Dink’s murder ‘not probed efficiently’: Turkey’s top court

Turkey’s Constitutional Court has ruled that the murder of Turkish-Armenian journalist Hrant Dink was not efficiently probed and the rights of his family were therefore violated, he Hurriyet Daily News reports.

The unanimous verdict came after an individual application to the Court from Hrant Dink’s family, Anadolu Agency reported. The family had applied to the court on the grounds that they had not been adequately informed about the investigation and that the probe was neglected.

The ruling came just days after an Istanbul court opened the path for the investigation of key officials regarding Dink’s murder on accusations of either intent or negligence. The Istanbul court lifted a previous decision that ruled there was no need for sanctions against the former deputy governor of Istanbul, Ergun Güngör, Istanbul Police Chief Celalettin Cerrah, former Istanbul Police Department Intelligence Head Ahmet İlhan Güler and six police officers regarding the 2007 assassination.

The local court recommended an investigation into nine officials following a European Court of Human Rights (ECHR) decision. A lawyer for the Dink family, Hasan Bakırcıoğlu, confirmed that it was now legally possible for a probe against Güngör, Cerrah, Güler and the six police officers.

Dink, the highly esteemed former editor-in-chief of weekly Agos, was murdered in broad daylight in front of his newspaper’s building on Jan. 19, 2007, by a 17-year-old Turkish nationalist. The triggerman, Ogün Samast, was convicted of premeditated murder and sentenced to 22 years and 10 months of prison after a two year-trial, but lawyers representing the Dink family have repeatedly expressed their dismay over the way the investigations and the trial were conducted.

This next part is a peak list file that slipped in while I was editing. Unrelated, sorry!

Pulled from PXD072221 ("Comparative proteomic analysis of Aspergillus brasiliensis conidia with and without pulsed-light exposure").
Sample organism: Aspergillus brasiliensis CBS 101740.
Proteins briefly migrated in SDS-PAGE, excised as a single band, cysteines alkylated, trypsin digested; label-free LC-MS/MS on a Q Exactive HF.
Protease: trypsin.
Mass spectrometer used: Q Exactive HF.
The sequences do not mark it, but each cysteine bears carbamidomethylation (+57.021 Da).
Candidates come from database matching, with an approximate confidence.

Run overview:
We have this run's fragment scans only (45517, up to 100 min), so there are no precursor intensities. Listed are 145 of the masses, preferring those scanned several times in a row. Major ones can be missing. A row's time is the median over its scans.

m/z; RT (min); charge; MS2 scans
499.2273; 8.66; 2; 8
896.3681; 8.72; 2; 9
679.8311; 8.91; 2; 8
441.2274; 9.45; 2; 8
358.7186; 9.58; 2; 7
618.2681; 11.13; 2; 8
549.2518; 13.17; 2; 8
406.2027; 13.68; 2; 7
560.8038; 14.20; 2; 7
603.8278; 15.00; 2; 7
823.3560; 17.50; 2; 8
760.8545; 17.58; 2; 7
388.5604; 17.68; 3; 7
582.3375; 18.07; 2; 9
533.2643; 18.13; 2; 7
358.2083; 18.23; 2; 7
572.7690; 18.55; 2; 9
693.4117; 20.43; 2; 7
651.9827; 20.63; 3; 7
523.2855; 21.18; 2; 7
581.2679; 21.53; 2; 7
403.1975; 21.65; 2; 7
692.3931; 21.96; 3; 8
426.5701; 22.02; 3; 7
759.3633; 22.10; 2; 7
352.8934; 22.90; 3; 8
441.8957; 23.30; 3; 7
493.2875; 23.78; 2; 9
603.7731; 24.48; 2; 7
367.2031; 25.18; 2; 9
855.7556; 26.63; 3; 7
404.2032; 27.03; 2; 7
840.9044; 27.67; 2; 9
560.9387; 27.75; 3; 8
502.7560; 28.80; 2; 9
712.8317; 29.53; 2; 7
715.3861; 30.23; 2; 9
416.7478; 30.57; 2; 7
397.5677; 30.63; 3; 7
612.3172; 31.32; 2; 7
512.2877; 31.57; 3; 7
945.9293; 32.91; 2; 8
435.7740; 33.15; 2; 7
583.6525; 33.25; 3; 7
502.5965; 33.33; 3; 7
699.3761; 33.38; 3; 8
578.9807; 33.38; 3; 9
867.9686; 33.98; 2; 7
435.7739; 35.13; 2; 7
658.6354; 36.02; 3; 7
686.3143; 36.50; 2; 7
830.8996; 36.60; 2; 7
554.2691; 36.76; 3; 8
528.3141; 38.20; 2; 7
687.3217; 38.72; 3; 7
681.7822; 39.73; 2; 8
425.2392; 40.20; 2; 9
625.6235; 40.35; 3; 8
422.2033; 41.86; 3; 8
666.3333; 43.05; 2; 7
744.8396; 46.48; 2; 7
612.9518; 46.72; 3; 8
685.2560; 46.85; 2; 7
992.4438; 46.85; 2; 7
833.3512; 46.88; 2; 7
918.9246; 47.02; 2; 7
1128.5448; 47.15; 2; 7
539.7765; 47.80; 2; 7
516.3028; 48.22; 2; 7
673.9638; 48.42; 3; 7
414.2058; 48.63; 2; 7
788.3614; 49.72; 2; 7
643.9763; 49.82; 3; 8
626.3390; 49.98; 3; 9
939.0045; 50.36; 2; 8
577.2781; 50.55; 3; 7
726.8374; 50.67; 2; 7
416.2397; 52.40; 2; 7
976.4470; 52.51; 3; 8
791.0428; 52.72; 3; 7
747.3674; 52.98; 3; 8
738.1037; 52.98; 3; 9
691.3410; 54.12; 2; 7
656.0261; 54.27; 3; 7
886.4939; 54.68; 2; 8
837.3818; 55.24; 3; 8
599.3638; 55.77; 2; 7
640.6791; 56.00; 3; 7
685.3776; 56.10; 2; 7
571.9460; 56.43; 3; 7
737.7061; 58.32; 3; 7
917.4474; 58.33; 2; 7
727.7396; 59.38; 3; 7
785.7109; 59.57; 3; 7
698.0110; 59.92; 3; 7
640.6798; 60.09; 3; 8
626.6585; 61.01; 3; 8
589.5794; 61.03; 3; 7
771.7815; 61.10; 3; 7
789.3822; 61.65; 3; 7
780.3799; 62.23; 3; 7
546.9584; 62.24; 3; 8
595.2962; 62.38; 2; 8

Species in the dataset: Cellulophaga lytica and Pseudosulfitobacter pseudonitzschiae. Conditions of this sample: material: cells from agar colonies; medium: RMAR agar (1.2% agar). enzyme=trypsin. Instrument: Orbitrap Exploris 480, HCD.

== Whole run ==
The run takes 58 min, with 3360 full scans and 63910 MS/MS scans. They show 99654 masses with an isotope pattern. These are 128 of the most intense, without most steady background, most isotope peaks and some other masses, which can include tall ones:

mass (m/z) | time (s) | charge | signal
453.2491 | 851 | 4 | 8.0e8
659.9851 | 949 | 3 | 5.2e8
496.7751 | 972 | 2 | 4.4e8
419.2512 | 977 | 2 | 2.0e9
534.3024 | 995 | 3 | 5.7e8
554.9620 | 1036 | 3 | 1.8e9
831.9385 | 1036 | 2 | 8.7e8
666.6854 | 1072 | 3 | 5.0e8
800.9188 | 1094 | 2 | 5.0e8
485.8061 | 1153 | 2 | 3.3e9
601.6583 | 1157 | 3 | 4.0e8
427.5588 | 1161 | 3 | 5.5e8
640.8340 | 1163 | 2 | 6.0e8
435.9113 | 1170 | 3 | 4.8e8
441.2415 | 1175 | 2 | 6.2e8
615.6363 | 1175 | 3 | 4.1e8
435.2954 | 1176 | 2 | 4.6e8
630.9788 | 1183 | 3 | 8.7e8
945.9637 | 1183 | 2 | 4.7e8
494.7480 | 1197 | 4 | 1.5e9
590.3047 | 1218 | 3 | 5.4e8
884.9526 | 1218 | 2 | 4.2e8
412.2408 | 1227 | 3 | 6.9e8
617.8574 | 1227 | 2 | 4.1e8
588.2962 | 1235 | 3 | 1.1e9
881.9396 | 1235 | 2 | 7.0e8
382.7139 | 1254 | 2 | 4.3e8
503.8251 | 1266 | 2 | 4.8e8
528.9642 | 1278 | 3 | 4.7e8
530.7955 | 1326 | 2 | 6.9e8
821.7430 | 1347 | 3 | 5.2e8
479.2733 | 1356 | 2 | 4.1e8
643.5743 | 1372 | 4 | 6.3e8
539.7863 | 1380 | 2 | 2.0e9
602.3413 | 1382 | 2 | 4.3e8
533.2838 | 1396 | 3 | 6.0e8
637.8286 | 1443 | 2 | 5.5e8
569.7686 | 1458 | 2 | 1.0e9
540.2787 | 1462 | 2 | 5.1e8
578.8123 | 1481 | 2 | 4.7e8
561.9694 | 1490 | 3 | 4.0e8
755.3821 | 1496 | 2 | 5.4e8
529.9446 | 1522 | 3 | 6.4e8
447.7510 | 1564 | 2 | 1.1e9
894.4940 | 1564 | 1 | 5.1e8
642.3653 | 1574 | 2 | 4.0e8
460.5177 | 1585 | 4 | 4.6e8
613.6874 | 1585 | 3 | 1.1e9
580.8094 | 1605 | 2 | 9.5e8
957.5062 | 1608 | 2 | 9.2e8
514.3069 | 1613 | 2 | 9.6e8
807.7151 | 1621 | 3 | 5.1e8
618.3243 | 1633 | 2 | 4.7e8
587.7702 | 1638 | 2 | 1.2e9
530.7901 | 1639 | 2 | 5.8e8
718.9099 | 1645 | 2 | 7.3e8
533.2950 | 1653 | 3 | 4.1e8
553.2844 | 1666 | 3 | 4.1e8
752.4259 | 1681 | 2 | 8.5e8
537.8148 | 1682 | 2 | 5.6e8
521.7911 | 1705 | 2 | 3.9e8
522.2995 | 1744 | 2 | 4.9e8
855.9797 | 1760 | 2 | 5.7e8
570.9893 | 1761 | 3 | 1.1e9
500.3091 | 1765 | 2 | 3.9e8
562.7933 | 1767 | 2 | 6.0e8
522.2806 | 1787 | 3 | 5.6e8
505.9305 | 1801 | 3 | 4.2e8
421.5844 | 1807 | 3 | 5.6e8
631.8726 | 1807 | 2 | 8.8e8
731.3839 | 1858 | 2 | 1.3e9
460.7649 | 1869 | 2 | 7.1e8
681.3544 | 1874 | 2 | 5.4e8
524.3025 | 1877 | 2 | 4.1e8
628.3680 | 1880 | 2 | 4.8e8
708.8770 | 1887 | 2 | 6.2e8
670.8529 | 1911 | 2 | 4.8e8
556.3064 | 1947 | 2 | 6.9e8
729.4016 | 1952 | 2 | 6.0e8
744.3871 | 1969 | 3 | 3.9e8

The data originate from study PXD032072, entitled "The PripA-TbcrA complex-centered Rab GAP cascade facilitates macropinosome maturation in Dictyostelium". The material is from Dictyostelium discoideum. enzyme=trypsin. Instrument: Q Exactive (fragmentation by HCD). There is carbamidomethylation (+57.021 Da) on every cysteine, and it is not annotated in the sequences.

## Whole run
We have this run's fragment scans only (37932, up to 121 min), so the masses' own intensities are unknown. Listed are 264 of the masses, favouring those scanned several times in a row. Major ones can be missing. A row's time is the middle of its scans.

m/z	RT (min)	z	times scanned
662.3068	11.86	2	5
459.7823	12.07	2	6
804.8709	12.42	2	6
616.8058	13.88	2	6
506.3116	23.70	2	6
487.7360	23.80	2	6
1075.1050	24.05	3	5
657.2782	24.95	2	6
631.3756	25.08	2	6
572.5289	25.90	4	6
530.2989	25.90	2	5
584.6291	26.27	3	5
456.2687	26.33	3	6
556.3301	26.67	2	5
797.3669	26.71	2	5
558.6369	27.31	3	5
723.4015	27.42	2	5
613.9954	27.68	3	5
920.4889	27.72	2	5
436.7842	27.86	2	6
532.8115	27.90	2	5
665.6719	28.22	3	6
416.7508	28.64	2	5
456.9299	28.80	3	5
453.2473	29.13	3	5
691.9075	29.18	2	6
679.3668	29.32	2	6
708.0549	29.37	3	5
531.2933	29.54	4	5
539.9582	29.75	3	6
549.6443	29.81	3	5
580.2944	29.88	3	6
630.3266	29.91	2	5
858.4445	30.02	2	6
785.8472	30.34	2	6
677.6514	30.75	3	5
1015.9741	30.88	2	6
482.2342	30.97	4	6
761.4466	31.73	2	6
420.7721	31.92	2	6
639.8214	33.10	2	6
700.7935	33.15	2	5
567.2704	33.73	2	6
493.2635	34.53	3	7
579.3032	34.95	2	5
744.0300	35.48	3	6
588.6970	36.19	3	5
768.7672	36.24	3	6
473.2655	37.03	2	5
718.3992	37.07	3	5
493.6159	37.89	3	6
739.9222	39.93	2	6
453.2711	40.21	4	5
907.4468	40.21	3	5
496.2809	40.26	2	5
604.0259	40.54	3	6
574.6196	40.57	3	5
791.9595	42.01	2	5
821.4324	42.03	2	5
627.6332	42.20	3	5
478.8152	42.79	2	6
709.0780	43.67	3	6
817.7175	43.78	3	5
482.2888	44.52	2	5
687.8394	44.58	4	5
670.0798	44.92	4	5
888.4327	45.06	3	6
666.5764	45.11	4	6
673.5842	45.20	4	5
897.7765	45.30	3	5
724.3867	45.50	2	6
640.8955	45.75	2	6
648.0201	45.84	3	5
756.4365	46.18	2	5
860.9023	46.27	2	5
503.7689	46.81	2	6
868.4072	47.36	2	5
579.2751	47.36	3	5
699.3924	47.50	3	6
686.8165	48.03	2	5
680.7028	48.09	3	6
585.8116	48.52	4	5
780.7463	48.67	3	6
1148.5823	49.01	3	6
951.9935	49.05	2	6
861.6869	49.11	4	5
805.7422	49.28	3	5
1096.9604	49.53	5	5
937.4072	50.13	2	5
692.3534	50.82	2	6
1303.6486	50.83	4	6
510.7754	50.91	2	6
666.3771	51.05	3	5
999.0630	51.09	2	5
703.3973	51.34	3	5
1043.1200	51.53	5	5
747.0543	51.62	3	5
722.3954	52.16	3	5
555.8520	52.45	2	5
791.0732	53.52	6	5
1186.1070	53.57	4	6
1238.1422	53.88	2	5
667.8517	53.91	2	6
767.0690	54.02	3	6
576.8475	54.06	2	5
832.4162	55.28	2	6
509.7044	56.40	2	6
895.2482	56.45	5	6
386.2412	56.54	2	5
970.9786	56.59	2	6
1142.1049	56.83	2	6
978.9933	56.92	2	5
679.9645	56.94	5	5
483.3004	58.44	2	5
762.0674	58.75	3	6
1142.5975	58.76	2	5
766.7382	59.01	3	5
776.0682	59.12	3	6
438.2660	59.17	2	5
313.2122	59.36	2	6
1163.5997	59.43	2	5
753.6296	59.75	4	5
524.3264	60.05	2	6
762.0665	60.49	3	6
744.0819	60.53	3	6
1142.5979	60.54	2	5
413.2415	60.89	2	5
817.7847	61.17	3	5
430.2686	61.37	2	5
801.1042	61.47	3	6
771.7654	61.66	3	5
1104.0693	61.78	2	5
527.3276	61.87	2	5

His assassination sent shockwaves through Turkey and grew into a wider scandal after it emerged that the security forces knew of a plot to kill Dink, but failed to act.

Backing up widespread accusations of a state conspiracy, another key figure in the trial, Erhan Tuncel, claimed in December 2013 that he had informed the police of the plan, but that his warnings went unheeded.

There have been suggestions that the killing was a result of “deep state” work, but the court said there was no organization behind the murder. According to reports, Dink was called to a police department and “warned” about the plot against him, fueling belief that the murder was known by some institutions within the state beforehand.

Top court’s decision came as an Istanbul court has once again postponed the hearing of the case, despite Dink’s lawyer’s calling for an urgent and just verdict.

The hearing was postponed from July 17 to Oct. 30 on the absence of Ahmet İskender, one of the main suspects in the case, and the other 18 suspects who did not appear at hearing.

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